Standing witness: Tall tales on National Tree Day


CHILDREN AND teachers will swap schoolbooks for seeds this Thursday to mark the 16th National Tree Day.

The 2012 event is organised by the Tree Council of Ireland with support from the Department of Education and Skills.

This year’s theme is “Dá mbeadh crainn in ann labhairt” or “If trees could talk” to bring attention to the amazing events and changes trees have stood witness to in their lifetimes.

Mary Keenan, executive director of the Tree Council of Ireland, said she hoped that the theme would help children to understand “that old trees have great stories to tell”.

She asked parents to help them learn the histories, whether they are of personal, local or even national significance.

“Our story is really interwoven with that of the tree,” said Ms Keenan, noting the special role that trees have in Ireland’s history, culture and mythology.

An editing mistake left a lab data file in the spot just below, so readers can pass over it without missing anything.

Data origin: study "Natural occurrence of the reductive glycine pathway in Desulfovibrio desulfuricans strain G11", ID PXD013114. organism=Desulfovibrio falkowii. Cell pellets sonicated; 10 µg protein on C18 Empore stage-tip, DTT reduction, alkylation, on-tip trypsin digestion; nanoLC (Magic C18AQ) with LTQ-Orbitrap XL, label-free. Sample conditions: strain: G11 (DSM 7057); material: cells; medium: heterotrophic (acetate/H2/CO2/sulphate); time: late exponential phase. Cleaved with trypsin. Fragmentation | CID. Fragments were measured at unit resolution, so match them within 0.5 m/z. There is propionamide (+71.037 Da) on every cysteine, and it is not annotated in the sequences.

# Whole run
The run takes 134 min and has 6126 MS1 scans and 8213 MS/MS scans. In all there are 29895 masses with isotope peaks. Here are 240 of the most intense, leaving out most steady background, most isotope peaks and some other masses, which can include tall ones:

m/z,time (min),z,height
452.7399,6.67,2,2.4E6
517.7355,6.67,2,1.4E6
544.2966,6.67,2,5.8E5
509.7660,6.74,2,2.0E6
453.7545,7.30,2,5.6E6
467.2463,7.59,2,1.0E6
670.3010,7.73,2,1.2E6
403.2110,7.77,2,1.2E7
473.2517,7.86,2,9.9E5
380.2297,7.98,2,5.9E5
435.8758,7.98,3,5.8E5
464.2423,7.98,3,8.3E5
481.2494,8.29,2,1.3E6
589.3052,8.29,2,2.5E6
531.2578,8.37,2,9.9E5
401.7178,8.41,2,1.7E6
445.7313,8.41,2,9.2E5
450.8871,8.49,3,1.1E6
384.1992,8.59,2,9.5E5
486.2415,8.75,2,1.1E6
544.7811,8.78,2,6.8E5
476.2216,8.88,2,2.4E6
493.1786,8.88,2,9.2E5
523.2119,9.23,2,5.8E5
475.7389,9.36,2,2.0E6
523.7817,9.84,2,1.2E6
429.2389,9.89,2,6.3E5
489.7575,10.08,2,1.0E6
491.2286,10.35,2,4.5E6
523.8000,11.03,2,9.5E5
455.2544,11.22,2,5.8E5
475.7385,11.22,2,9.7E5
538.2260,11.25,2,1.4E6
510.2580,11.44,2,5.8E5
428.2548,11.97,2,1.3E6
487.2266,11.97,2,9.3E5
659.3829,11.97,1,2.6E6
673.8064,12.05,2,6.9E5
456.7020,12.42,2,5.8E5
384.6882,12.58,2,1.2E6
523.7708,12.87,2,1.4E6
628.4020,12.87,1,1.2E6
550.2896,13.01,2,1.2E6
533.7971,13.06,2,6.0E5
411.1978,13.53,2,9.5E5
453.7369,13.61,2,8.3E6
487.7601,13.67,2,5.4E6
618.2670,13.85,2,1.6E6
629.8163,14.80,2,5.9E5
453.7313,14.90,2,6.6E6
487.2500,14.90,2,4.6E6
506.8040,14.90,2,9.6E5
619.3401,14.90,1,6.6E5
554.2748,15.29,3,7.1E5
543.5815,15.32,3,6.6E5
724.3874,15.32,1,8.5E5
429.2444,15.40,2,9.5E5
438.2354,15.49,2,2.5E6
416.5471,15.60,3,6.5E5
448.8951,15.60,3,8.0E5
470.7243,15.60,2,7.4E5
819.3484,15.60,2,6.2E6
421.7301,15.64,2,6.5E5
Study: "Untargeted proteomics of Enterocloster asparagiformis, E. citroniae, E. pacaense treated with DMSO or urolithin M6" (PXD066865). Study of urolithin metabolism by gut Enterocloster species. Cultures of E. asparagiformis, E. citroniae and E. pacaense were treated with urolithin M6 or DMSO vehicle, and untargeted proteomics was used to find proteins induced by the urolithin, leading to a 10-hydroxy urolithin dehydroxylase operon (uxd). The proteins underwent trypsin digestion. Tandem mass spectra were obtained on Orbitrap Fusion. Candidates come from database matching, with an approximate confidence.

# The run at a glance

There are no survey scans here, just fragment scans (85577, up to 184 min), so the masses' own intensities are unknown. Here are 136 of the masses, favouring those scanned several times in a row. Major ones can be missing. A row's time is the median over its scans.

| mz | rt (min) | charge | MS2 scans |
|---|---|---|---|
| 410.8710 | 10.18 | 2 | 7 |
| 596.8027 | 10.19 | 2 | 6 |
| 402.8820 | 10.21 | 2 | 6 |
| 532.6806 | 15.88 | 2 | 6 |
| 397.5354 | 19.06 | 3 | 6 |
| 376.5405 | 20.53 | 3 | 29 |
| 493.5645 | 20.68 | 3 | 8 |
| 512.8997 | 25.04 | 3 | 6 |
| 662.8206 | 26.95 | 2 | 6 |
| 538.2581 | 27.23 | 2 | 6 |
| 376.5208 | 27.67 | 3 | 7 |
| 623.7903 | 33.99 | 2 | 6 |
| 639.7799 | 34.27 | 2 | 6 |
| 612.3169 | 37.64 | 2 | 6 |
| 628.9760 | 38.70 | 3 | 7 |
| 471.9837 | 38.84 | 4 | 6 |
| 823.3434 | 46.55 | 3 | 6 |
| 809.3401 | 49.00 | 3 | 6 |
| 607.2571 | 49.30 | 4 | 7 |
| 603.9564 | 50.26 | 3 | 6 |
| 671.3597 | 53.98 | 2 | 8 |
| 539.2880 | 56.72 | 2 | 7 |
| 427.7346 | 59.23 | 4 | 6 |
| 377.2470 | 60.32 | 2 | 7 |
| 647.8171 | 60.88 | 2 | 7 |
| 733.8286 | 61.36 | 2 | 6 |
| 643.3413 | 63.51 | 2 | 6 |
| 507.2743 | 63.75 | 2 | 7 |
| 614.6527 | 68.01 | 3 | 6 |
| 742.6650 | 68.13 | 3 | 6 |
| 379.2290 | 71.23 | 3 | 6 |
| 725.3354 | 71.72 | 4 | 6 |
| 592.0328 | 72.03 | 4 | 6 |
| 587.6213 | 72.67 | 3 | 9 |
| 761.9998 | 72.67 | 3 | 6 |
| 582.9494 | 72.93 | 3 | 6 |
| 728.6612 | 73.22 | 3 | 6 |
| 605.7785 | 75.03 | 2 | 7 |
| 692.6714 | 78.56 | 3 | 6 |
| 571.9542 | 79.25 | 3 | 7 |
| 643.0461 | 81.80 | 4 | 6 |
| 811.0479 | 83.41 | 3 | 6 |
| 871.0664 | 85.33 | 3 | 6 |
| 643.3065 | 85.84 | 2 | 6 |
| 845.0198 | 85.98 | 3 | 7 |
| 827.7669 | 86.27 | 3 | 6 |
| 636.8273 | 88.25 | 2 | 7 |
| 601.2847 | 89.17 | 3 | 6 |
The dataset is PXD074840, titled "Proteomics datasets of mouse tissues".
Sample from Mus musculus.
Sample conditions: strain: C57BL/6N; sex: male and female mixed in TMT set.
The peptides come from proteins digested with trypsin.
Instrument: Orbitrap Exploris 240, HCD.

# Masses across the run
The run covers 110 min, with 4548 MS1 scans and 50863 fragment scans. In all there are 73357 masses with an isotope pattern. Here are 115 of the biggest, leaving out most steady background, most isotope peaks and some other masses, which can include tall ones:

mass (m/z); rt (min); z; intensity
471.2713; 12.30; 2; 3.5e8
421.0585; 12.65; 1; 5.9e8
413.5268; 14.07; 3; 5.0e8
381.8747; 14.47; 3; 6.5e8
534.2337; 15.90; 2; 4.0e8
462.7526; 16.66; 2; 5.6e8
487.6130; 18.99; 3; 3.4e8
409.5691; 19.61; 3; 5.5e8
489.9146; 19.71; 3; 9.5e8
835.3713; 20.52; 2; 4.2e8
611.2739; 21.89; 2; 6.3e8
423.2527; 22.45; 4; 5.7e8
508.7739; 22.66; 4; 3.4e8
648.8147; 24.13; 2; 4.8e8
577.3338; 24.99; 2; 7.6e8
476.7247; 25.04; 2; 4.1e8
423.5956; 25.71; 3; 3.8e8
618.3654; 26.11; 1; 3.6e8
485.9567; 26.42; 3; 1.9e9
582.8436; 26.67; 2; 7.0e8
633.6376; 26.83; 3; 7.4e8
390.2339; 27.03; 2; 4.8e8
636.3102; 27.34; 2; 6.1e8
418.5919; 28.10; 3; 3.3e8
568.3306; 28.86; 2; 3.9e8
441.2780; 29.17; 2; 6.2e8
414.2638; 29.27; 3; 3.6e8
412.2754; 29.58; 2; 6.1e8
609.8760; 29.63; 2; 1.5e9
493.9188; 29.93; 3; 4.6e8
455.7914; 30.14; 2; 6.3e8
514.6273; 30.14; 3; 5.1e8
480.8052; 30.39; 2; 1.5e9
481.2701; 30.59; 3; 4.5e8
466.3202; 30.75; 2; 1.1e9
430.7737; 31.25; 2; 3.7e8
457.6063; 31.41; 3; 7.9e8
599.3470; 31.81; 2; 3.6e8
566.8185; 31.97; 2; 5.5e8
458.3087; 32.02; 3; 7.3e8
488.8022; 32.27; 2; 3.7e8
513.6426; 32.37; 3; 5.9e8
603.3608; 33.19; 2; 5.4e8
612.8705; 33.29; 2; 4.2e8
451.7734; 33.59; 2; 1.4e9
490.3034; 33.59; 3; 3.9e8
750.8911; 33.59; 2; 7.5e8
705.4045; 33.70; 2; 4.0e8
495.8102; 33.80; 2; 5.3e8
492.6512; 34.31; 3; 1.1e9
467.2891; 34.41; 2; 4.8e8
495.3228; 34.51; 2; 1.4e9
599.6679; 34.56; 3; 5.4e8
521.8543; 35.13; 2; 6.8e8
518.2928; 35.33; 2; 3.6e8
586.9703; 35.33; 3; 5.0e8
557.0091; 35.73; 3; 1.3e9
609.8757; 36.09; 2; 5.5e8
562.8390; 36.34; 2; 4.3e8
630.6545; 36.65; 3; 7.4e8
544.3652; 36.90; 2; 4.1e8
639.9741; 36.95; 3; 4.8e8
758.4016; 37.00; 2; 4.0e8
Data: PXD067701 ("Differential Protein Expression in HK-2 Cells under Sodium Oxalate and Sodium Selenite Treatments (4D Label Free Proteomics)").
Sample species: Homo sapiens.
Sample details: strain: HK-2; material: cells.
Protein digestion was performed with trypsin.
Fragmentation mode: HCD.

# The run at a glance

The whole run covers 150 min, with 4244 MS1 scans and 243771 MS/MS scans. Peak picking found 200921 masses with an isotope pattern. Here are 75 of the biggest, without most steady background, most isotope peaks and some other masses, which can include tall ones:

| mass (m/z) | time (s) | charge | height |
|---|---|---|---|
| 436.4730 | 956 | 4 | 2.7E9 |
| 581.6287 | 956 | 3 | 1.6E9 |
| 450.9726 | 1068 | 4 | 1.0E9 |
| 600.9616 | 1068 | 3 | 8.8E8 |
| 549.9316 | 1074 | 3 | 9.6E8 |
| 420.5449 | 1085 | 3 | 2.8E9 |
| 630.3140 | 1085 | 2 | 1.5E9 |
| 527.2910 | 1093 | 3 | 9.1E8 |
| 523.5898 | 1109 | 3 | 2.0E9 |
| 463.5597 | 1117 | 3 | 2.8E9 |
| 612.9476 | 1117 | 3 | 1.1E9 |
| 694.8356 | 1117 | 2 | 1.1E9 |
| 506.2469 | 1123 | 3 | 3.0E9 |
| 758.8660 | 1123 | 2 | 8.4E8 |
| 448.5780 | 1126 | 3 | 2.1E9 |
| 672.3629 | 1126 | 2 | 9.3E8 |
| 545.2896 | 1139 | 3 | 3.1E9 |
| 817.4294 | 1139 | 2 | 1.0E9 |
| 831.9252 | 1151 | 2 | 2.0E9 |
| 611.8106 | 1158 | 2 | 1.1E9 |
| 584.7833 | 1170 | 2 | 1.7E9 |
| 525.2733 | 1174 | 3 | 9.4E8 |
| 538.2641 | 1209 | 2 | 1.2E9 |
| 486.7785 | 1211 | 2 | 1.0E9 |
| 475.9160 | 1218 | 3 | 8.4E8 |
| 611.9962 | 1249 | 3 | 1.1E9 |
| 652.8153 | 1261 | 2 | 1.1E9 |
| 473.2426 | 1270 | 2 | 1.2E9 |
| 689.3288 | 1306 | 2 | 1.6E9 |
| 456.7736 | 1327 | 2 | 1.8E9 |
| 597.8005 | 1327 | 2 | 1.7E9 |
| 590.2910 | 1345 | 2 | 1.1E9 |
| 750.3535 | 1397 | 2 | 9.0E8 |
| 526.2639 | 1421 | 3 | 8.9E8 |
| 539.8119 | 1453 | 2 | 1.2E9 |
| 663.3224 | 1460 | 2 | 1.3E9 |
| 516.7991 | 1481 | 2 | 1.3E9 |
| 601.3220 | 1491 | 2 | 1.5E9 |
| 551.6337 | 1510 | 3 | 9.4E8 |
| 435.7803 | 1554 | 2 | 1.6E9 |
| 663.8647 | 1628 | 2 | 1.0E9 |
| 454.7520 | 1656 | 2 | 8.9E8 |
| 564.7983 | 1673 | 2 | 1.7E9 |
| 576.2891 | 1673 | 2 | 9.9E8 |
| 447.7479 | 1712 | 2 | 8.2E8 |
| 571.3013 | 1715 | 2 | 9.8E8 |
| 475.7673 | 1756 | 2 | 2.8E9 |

While younger children are invited to learn the parts of the tree, the older years are taught poetry, more in-depth science and about the vital role of trees in industry.

The modules, as well as colouring packs and other information, are available on the tree day website.

Because environmental efforts and education should extend all year round, many schools choose to use their involvement in tree day as part of An Taisce’s green schools programme.

The programme, which is known as the eco-schools programme internationally, aims to encourage and reward schools that incorporate long-term, positive action for the environment.

Currently, some 3,600 schools in Ireland are involved in the programme, with 2,573 having been awarded the green flag for their efforts in working through six themes, including litter and waste, energy and water.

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